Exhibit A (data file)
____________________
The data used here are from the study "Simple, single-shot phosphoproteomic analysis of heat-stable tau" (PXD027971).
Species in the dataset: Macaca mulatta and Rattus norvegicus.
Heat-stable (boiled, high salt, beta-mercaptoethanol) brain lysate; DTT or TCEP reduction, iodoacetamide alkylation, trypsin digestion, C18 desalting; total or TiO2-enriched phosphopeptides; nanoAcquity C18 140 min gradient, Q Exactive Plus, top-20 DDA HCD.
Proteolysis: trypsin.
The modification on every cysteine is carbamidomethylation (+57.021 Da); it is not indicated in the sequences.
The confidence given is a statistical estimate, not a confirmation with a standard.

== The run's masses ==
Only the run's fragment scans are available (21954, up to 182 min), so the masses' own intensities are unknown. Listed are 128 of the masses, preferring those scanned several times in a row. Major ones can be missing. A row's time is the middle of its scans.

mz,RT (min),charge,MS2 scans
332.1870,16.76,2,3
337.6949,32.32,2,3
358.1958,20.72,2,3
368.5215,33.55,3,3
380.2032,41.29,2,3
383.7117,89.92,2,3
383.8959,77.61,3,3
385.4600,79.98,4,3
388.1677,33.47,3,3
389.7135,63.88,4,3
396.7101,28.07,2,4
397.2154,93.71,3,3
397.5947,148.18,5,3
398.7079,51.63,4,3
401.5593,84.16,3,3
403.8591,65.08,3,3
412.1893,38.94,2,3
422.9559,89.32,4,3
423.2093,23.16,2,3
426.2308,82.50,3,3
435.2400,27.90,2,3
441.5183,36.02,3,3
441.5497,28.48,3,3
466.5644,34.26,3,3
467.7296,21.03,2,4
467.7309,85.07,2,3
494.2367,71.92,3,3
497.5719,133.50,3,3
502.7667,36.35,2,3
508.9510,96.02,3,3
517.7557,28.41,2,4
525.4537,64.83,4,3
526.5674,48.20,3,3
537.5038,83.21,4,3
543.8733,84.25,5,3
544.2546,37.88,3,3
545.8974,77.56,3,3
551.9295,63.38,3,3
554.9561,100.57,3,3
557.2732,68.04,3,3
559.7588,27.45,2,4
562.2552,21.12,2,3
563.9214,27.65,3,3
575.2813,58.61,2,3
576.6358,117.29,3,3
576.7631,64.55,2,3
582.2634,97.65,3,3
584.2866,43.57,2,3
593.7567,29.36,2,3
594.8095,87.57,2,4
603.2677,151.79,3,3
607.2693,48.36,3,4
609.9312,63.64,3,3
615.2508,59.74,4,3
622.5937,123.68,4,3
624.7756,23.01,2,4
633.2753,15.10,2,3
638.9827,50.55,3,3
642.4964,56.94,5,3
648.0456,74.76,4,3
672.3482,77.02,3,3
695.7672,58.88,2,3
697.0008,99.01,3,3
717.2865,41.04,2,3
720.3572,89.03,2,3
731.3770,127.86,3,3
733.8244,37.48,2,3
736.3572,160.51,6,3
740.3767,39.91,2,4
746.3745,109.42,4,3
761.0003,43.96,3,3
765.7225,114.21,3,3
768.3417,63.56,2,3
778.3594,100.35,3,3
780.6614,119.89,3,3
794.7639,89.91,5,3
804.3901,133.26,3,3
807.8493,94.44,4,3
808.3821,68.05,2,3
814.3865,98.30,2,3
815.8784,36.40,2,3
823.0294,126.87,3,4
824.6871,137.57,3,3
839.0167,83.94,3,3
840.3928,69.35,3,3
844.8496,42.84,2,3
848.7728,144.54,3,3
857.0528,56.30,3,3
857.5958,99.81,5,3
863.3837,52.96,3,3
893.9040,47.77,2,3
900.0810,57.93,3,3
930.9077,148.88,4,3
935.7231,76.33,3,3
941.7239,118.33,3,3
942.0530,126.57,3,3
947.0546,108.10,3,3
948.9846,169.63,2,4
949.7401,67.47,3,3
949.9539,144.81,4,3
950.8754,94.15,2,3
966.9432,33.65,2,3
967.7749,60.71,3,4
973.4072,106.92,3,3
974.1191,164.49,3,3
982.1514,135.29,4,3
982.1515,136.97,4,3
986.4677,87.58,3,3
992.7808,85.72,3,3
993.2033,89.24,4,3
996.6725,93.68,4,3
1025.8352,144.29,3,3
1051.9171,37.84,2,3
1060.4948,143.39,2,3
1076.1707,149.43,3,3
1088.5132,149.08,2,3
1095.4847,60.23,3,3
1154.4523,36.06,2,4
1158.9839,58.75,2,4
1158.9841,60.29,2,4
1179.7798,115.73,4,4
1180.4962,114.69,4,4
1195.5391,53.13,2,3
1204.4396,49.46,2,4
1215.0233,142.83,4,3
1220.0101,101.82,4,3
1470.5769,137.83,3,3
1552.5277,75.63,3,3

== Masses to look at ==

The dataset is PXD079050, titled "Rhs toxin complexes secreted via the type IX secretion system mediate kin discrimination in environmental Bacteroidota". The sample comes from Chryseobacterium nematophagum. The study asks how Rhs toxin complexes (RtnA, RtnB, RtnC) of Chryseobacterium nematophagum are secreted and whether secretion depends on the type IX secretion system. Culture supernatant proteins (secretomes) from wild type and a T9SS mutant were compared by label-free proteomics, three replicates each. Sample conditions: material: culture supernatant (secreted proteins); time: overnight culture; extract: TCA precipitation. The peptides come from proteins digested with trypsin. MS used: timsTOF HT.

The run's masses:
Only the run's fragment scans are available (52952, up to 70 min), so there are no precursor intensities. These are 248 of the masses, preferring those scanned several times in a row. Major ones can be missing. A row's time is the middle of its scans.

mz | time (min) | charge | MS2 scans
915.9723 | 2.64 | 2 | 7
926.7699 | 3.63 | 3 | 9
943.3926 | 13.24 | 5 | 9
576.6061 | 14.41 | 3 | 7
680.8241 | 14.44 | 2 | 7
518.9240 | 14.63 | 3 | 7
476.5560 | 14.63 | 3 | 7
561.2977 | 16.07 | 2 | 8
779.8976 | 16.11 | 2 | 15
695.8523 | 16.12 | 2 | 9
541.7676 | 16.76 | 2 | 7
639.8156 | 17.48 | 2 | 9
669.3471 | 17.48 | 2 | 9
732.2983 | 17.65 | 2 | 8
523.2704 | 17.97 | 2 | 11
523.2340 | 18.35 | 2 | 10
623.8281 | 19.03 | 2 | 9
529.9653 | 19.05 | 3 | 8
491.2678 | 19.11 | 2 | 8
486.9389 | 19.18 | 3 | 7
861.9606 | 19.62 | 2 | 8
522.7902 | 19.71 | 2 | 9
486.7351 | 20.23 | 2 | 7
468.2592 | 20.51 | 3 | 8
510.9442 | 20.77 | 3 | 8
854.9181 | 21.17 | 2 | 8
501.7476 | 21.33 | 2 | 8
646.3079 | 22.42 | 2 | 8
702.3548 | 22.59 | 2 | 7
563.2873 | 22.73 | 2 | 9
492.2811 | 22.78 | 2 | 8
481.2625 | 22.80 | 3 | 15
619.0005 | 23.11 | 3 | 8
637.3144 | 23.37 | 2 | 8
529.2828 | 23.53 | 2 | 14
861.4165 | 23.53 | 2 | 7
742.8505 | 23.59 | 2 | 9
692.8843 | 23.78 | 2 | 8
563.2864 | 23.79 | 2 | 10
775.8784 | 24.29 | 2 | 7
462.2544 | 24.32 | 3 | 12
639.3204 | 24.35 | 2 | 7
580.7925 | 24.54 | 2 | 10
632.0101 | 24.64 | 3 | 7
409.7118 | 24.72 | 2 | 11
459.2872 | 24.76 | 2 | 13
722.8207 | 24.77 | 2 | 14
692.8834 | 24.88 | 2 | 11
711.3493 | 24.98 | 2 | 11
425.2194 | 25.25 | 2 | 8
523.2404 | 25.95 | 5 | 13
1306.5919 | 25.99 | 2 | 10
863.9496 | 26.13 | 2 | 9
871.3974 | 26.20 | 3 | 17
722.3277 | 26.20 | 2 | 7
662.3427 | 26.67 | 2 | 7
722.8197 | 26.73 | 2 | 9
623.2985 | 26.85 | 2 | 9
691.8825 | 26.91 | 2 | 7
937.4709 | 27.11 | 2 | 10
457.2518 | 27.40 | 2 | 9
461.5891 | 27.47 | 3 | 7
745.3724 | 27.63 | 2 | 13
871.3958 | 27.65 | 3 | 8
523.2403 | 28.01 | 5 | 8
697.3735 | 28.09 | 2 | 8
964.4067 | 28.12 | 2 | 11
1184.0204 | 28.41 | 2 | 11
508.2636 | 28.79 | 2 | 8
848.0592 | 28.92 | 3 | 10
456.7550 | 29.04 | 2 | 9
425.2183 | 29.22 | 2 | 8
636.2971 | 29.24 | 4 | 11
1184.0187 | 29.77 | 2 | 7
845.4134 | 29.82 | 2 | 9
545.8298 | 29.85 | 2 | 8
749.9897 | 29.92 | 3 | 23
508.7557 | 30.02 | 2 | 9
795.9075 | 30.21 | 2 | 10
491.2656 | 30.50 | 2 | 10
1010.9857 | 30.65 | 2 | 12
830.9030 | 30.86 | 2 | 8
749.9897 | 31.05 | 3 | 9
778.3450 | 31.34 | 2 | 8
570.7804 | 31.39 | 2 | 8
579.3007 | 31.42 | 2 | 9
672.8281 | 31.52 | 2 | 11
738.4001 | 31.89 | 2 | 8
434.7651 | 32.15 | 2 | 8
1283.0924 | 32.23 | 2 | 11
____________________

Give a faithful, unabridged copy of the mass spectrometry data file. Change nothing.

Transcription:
The data used here are from the study "Simple, single-shot phosphoproteomic analysis of heat-stable tau" (PXD027971).
Species in the dataset: Macaca mulatta and Rattus norvegicus.
Heat-stable (boiled, high salt, beta-mercaptoethanol) brain lysate; DTT or TCEP reduction, iodoacetamide alkylation, trypsin digestion, C18 desalting; total or TiO2-enriched phosphopeptides; nanoAcquity C18 140 min gradient, Q Exactive Plus, top-20 DDA HCD.
Proteolysis: trypsin.
The modification on every cysteine is carbamidomethylation (+57.021 Da); it is not indicated in the sequences.
The confidence given is a statistical estimate, not a confirmation with a standard.

== The run's masses ==
Only the run's fragment scans are available (21954, up to 182 min), so the masses' own intensities are unknown. Listed are 128 of the masses, preferring those scanned several times in a row. Major ones can be missing. A row's time is the middle of its scans.

mz,RT (min),charge,MS2 scans
332.1870,16.76,2,3
337.6949,32.32,2,3
358.1958,20.72,2,3
368.5215,33.55,3,3
380.2032,41.29,2,3
383.7117,89.92,2,3
383.8959,77.61,3,3
385.4600,79.98,4,3
388.1677,33.47,3,3
389.7135,63.88,4,3
396.7101,28.07,2,4
397.2154,93.71,3,3
397.5947,148.18,5,3
398.7079,51.63,4,3
401.5593,84.16,3,3
403.8591,65.08,3,3
412.1893,38.94,2,3
422.9559,89.32,4,3
423.2093,23.16,2,3
426.2308,82.50,3,3
435.2400,27.90,2,3
441.5183,36.02,3,3
441.5497,28.48,3,3
466.5644,34.26,3,3
467.7296,21.03,2,4
467.7309,85.07,2,3
494.2367,71.92,3,3
497.5719,133.50,3,3
502.7667,36.35,2,3
508.9510,96.02,3,3
517.7557,28.41,2,4
525.4537,64.83,4,3
526.5674,48.20,3,3
537.5038,83.21,4,3
543.8733,84.25,5,3
544.2546,37.88,3,3
545.8974,77.56,3,3
551.9295,63.38,3,3
554.9561,100.57,3,3
557.2732,68.04,3,3
559.7588,27.45,2,4
562.2552,21.12,2,3
563.9214,27.65,3,3
575.2813,58.61,2,3
576.6358,117.29,3,3
576.7631,64.55,2,3
582.2634,97.65,3,3
584.2866,43.57,2,3
593.7567,29.36,2,3
594.8095,87.57,2,4
603.2677,151.79,3,3
607.2693,48.36,3,4
609.9312,63.64,3,3
615.2508,59.74,4,3
622.5937,123.68,4,3
624.7756,23.01,2,4
633.2753,15.10,2,3
638.9827,50.55,3,3
642.4964,56.94,5,3
648.0456,74.76,4,3
672.3482,77.02,3,3
695.7672,58.88,2,3
697.0008,99.01,3,3
717.2865,41.04,2,3
720.3572,89.03,2,3
731.3770,127.86,3,3
733.8244,37.48,2,3
736.3572,160.51,6,3
740.3767,39.91,2,4
746.3745,109.42,4,3
761.0003,43.96,3,3
765.7225,114.21,3,3
768.3417,63.56,2,3
778.3594,100.35,3,3
780.6614,119.89,3,3
794.7639,89.91,5,3
804.3901,133.26,3,3
807.8493,94.44,4,3
808.3821,68.05,2,3
814.3865,98.30,2,3
815.8784,36.40,2,3
823.0294,126.87,3,4
824.6871,137.57,3,3
839.0167,83.94,3,3
840.3928,69.35,3,3
844.8496,42.84,2,3
848.7728,144.54,3,3
857.0528,56.30,3,3
857.5958,99.81,5,3
863.3837,52.96,3,3
893.9040,47.77,2,3
900.0810,57.93,3,3
930.9077,148.88,4,3
935.7231,76.33,3,3
941.7239,118.33,3,3
942.0530,126.57,3,3
947.0546,108.10,3,3
948.9846,169.63,2,4
949.7401,67.47,3,3
949.9539,144.81,4,3
950.8754,94.15,2,3
966.9432,33.65,2,3
967.7749,60.71,3,4
973.4072,106.92,3,3
974.1191,164.49,3,3
982.1514,135.29,4,3
982.1515,136.97,4,3
986.4677,87.58,3,3
992.7808,85.72,3,3
993.2033,89.24,4,3
996.6725,93.68,4,3
1025.8352,144.29,3,3
1051.9171,37.84,2,3
1060.4948,143.39,2,3
1076.1707,149.43,3,3
1088.5132,149.08,2,3
1095.4847,60.23,3,3
1154.4523,36.06,2,4
1158.9839,58.75,2,4
1158.9841,60.29,2,4
1179.7798,115.73,4,4
1180.4962,114.69,4,4
1195.5391,53.13,2,3
1204.4396,49.46,2,4
1215.0233,142.83,4,3
1220.0101,101.82,4,3
1470.5769,137.83,3,3
1552.5277,75.63,3,3

== Masses to look at ==

The dataset is PXD079050, titled "Rhs toxin complexes secreted via the type IX secretion system mediate kin discrimination in environmental Bacteroidota". The sample comes from Chryseobacterium nematophagum. The study asks how Rhs toxin complexes (RtnA, RtnB, RtnC) of Chryseobacterium nematophagum are secreted and whether secretion depends on the type IX secretion system. Culture supernatant proteins (secretomes) from wild type and a T9SS mutant were compared by label-free proteomics, three replicates each. Sample conditions: material: culture supernatant (secreted proteins); time: overnight culture; extract: TCA precipitation. The peptides come from proteins digested with trypsin. MS used: timsTOF HT.

The run's masses:
Only the run's fragment scans are available (52952, up to 70 min), so there are no precursor intensities. These are 248 of the masses, preferring those scanned several times in a row. Major ones can be missing. A row's time is the middle of its scans.

mz | time (min) | charge | MS2 scans
915.9723 | 2.64 | 2 | 7
926.7699 | 3.63 | 3 | 9
943.3926 | 13.24 | 5 | 9
576.6061 | 14.41 | 3 | 7
680.8241 | 14.44 | 2 | 7
518.9240 | 14.63 | 3 | 7
476.5560 | 14.63 | 3 | 7
561.2977 | 16.07 | 2 | 8
779.8976 | 16.11 | 2 | 15
695.8523 | 16.12 | 2 | 9
541.7676 | 16.76 | 2 | 7
639.8156 | 17.48 | 2 | 9
669.3471 | 17.48 | 2 | 9
732.2983 | 17.65 | 2 | 8
523.2704 | 17.97 | 2 | 11
523.2340 | 18.35 | 2 | 10
623.8281 | 19.03 | 2 | 9
529.9653 | 19.05 | 3 | 8
491.2678 | 19.11 | 2 | 8
486.9389 | 19.18 | 3 | 7
861.9606 | 19.62 | 2 | 8
522.7902 | 19.71 | 2 | 9
486.7351 | 20.23 | 2 | 7
468.2592 | 20.51 | 3 | 8
510.9442 | 20.77 | 3 | 8
854.9181 | 21.17 | 2 | 8
501.7476 | 21.33 | 2 | 8
646.3079 | 22.42 | 2 | 8
702.3548 | 22.59 | 2 | 7
563.2873 | 22.73 | 2 | 9
492.2811 | 22.78 | 2 | 8
481.2625 | 22.80 | 3 | 15
619.0005 | 23.11 | 3 | 8
637.3144 | 23.37 | 2 | 8
529.2828 | 23.53 | 2 | 14
861.4165 | 23.53 | 2 | 7
742.8505 | 23.59 | 2 | 9
692.8843 | 23.78 | 2 | 8
563.2864 | 23.79 | 2 | 10
775.8784 | 24.29 | 2 | 7
462.2544 | 24.32 | 3 | 12
639.3204 | 24.35 | 2 | 7
580.7925 | 24.54 | 2 | 10
632.0101 | 24.64 | 3 | 7
409.7118 | 24.72 | 2 | 11
459.2872 | 24.76 | 2 | 13
722.8207 | 24.77 | 2 | 14
692.8834 | 24.88 | 2 | 11
711.3493 | 24.98 | 2 | 11
425.2194 | 25.25 | 2 | 8
523.2404 | 25.95 | 5 | 13
1306.5919 | 25.99 | 2 | 10
863.9496 | 26.13 | 2 | 9
871.3974 | 26.20 | 3 | 17
722.3277 | 26.20 | 2 | 7
662.3427 | 26.67 | 2 | 7
722.8197 | 26.73 | 2 | 9
623.2985 | 26.85 | 2 | 9
691.8825 | 26.91 | 2 | 7
937.4709 | 27.11 | 2 | 10
457.2518 | 27.40 | 2 | 9
461.5891 | 27.47 | 3 | 7
745.3724 | 27.63 | 2 | 13
871.3958 | 27.65 | 3 | 8
523.2403 | 28.01 | 5 | 8
697.3735 | 28.09 | 2 | 8
964.4067 | 28.12 | 2 | 11
1184.0204 | 28.41 | 2 | 11
508.2636 | 28.79 | 2 | 8
848.0592 | 28.92 | 3 | 10
456.7550 | 29.04 | 2 | 9
425.2183 | 29.22 | 2 | 8
636.2971 | 29.24 | 4 | 11
1184.0187 | 29.77 | 2 | 7
845.4134 | 29.82 | 2 | 9
545.8298 | 29.85 | 2 | 8
749.9897 | 29.92 | 3 | 23
508.7557 | 30.02 | 2 | 9
795.9075 | 30.21 | 2 | 10
491.2656 | 30.50 | 2 | 10
1010.9857 | 30.65 | 2 | 12
830.9030 | 30.86 | 2 | 8
749.9897 | 31.05 | 3 | 9
778.3450 | 31.34 | 2 | 8
570.7804 | 31.39 | 2 | 8
579.3007 | 31.42 | 2 | 9
672.8281 | 31.52 | 2 | 11
738.4001 | 31.89 | 2 | 8
434.7651 | 32.15 | 2 | 8
1283.0924 | 32.23 | 2 | 11